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Annual cycle of the tropopause height

The tropopause is the boundary between the troposphere (the layer of the Earth’s atmosphere in which most weather changes occur) and the stratosphere above it. The height of the troposphere can be determined from the vertical temperature profile compiled in Payerne with the help of weather balloons, and its annual cycle in Switzerland is characterised by a maximum in late summer, and notably low values in winter and spring. As a result of anthropogenic climate change, an increase in the height of the troposphere has been observed over recent decades.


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The lowest layer of the Earth’s atmosphere is the troposphere, in which most weather phenomena occur. Depending on the weather situation and the concomitant changes in temperature with altitude, the stratification of the troposphere is either stable, neutral or unstable, and it contains large amounts of water and water vapour. On average, the temperature inside the troposphere decreases with altitude. The extremely dry stratosphere lies above the troposphere, and is characterised by a high ozone content. Ozone absorbs the ultraviolet radiation from the sun, thus warming the stratosphere. As a result, the temperature in the stratosphere increases with altitude, reaching its peak above the ozone layer at around 50 km (at the stratopause). In contrast to the troposphere, this gives the stratosphere a very stable stratification.

The boundary surface between two layers is called the tropopause. The tropopause is always characterised by a marked change in the temperature profile, and represents the lowest temperature between these two layers. Its height depends strongly on the geographical location, the season and the prevalent weather situation. When polar air masses flow into the upper troposphere above Switzerland, this leads to a lowering of the tropopause. Warm air from the subtropics, on the other hand, results in the increased altitude of the tropopause.

The height of the tropopause is significant in aviation. Moreover, processes of exchange between the troposphere and the stratosphere take place at the tropopause that have an impact on the radiation balance of the Earth.

Determining the height of the tropopause

According to the definition of the World Meterological Organisation (WMO), the tropopause height is the lowest level in the atmosphere at which the air cools at a maximum rate of 0.2°C per 100 m of altitude. The definition also specifies that this cooling rate of 0.2°C per 100 m must not be exceeded within a 2-km-thick layer above this level.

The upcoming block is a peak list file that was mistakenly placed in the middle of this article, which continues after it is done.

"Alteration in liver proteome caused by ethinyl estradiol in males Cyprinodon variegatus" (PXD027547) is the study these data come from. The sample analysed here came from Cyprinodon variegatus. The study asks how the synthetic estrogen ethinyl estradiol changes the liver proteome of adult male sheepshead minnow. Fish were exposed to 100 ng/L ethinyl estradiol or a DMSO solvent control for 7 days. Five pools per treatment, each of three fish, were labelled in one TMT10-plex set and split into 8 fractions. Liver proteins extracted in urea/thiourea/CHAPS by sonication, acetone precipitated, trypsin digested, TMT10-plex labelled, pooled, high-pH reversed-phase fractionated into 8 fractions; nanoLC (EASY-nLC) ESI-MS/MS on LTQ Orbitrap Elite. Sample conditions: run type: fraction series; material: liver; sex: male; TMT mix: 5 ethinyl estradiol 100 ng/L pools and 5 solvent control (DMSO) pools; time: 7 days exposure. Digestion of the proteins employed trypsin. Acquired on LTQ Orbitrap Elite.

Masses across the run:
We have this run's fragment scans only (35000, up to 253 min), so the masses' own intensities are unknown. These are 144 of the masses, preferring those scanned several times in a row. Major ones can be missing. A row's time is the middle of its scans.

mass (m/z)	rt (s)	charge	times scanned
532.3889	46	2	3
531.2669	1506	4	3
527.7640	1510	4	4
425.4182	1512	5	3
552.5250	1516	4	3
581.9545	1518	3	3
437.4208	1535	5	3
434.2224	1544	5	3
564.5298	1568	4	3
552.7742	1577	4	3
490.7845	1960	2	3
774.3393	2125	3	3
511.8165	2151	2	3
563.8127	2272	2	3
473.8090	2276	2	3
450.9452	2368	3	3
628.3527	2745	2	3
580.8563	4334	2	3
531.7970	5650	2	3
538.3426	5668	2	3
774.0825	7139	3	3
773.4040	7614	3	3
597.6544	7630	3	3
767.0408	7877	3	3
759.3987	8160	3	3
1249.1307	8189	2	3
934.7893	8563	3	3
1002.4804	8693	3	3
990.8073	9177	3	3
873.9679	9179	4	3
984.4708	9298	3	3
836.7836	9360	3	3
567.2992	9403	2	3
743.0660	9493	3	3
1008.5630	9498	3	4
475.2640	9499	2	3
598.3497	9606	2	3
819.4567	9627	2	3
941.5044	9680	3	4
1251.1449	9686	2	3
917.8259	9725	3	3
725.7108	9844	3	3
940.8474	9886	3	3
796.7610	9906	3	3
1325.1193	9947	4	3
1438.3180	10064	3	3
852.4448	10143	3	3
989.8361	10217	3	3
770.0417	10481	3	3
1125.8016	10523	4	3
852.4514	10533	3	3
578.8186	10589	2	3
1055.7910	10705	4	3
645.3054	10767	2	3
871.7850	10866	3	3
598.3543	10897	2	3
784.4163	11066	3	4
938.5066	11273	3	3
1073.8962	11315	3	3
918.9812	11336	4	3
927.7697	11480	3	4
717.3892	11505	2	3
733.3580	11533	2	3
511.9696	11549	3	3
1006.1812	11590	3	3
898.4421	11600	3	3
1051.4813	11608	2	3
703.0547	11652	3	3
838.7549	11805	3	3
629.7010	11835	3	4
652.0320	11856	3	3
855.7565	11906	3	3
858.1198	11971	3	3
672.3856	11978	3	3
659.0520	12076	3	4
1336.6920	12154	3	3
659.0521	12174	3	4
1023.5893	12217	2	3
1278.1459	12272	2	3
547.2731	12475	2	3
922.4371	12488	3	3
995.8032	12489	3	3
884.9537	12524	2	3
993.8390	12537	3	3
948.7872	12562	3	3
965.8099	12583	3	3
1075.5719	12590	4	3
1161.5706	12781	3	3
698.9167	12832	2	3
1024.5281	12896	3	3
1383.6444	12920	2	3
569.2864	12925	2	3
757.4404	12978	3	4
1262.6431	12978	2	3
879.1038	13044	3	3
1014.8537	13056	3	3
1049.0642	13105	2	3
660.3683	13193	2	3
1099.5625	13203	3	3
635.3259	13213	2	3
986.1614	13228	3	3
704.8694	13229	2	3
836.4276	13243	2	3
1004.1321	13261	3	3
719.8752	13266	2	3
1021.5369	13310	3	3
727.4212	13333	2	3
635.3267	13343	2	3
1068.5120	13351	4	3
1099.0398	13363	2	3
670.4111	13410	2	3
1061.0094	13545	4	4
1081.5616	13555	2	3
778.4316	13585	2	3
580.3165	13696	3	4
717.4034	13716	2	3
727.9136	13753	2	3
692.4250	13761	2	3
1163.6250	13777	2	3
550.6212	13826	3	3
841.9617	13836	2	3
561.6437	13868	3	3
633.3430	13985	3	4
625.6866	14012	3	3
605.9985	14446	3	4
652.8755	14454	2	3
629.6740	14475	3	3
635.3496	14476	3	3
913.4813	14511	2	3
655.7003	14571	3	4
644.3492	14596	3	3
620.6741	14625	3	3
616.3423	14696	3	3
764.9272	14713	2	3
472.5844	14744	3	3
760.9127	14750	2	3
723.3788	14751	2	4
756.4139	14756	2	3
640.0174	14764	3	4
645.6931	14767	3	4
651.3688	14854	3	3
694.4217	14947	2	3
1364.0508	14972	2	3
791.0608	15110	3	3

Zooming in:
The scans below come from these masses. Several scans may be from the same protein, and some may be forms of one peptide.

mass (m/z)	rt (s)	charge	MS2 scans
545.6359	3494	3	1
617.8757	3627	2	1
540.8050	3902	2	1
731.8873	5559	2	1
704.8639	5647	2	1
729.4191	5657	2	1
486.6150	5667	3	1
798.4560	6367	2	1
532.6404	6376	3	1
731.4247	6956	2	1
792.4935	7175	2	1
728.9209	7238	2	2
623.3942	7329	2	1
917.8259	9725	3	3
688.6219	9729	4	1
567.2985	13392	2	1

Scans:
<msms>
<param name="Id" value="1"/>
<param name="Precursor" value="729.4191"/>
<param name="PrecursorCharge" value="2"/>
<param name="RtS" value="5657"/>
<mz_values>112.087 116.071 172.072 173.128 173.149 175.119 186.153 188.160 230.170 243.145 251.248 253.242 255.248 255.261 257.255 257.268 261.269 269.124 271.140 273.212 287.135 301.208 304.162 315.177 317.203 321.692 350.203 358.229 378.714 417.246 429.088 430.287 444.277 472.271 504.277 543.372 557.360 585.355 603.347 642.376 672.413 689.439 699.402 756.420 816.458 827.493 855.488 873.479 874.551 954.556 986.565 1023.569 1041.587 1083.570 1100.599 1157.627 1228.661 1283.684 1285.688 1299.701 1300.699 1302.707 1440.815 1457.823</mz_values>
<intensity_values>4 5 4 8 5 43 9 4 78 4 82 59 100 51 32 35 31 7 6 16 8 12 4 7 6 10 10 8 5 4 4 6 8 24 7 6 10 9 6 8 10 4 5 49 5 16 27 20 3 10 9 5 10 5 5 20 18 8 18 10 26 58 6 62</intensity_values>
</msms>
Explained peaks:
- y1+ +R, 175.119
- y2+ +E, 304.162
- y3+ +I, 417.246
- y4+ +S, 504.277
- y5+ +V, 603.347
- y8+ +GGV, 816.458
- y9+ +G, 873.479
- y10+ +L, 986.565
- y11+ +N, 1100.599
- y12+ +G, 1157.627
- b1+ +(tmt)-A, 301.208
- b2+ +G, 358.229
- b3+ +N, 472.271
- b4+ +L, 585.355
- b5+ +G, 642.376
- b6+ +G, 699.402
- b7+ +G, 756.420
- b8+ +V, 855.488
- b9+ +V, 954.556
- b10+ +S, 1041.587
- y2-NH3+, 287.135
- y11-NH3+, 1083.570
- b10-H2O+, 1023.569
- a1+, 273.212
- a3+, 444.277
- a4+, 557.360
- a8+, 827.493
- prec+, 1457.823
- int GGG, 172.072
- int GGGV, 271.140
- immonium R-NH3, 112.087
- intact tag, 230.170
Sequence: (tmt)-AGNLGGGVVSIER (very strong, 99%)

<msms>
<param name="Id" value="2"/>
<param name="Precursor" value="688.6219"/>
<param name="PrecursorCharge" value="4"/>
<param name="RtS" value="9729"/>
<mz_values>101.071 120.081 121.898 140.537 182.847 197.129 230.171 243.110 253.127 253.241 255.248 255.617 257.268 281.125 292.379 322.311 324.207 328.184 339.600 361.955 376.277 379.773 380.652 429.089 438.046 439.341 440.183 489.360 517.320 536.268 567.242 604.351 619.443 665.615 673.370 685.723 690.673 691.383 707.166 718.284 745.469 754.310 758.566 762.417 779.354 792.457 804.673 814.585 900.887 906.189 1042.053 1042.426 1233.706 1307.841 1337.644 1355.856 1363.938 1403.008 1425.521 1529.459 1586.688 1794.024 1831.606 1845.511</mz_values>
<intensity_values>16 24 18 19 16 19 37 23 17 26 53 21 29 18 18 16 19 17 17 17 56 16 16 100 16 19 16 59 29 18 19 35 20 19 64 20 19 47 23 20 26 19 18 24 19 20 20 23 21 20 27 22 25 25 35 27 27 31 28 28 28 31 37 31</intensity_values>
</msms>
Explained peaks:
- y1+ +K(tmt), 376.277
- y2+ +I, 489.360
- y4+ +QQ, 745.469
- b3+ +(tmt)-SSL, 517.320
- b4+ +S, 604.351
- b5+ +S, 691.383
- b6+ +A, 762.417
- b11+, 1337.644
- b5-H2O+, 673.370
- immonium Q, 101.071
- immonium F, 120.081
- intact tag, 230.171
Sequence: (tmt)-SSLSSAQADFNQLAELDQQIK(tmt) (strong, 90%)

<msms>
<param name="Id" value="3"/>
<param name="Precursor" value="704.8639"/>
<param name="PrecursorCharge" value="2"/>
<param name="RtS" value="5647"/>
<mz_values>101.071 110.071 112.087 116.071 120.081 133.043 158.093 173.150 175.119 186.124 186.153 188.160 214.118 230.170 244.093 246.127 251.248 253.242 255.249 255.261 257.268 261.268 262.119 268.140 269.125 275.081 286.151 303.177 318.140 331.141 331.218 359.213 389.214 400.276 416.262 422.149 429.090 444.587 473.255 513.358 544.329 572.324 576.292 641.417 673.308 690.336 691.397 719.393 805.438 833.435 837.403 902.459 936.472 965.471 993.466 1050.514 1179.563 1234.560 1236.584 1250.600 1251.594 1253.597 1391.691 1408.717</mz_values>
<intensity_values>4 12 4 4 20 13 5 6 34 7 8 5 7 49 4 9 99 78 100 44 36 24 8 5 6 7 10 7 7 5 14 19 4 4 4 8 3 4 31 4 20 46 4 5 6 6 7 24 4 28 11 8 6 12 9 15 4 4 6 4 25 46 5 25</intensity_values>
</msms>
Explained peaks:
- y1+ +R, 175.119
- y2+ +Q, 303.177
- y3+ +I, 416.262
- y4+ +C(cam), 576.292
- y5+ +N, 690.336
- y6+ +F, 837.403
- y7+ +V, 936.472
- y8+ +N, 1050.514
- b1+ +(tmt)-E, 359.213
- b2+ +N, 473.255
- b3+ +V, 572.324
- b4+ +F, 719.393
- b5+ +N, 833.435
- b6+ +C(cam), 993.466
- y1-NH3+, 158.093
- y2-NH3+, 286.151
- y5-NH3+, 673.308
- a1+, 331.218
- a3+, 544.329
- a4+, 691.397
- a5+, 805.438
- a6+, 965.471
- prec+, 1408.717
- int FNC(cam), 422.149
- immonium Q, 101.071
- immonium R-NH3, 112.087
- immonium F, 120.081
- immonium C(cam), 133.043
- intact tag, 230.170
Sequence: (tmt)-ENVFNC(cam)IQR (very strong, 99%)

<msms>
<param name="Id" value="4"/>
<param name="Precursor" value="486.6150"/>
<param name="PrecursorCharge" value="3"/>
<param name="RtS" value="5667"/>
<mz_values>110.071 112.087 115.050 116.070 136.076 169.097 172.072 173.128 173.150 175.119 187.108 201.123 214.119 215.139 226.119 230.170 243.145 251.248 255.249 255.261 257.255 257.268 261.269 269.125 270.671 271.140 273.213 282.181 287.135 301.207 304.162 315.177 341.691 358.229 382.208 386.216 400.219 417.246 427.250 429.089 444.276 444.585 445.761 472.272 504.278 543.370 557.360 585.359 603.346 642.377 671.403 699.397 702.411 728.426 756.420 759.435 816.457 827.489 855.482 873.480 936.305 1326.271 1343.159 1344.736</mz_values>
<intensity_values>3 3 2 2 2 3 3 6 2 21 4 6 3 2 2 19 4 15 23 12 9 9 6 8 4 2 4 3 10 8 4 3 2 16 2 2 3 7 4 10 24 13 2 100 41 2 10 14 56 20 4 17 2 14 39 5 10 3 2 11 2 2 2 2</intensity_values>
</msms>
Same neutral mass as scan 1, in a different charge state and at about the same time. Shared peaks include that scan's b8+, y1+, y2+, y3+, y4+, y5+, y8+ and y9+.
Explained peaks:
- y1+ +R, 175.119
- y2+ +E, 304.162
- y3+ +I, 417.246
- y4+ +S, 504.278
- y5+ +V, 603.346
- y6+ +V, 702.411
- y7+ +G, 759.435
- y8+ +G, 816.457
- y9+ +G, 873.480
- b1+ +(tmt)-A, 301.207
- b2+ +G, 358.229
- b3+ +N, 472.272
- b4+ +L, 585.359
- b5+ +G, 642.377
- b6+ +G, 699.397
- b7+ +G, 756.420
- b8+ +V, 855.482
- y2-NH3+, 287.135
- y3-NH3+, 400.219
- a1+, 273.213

As is the case for the zero degree line, the height of the tropopause can also be determined from the temperature profile compiled with the help of weather balloons. In Switzerland, MeteoSwiss conducts weather-balloon soundings at the regional centre in Payerne. Weather balloons are launched twice a day (11:00 AM and 11:00 PM UTC). The average of the tropopause height from both soundings is taken for the daily data.

Annual pattern

The average altitude of the tropopause over the Payerne weather station over the period of 1991-2020 was 11,210 m a.s.l. and the peak altitude of the tropopause at just over 12,000 m occurred in August. In summer, altitudes of over 15 km are possible, whereas an altitude of less than 10 km is rarely seen.

The height of the tropopause is significantly lower in winter and spring. On average, it fluctuates between 10,500 and 11,000 m a.s.l. in the colder half of the year. The tropopause can, however, sink below 10 km for several days at a time in these seasons.

Changes in the tropopause height over the long term

As is the case with temperature, the height of the tropopause over Switzerland is increasing markedly due to climate change. Between 1960 and 2020, the annual average height of the tropopause increased by around 380 m. The trend varies according to the season. The greatest increase during this period can be identified in spring (around 480 m) and summer (around 430 m). The increase in winter is slightly less pronounced, and there is no significant trend identifiable for autumn.

The climate report provides a comprehensive description of the annual cycle of the tropopause height in the previous year, and shows the trends over recent decades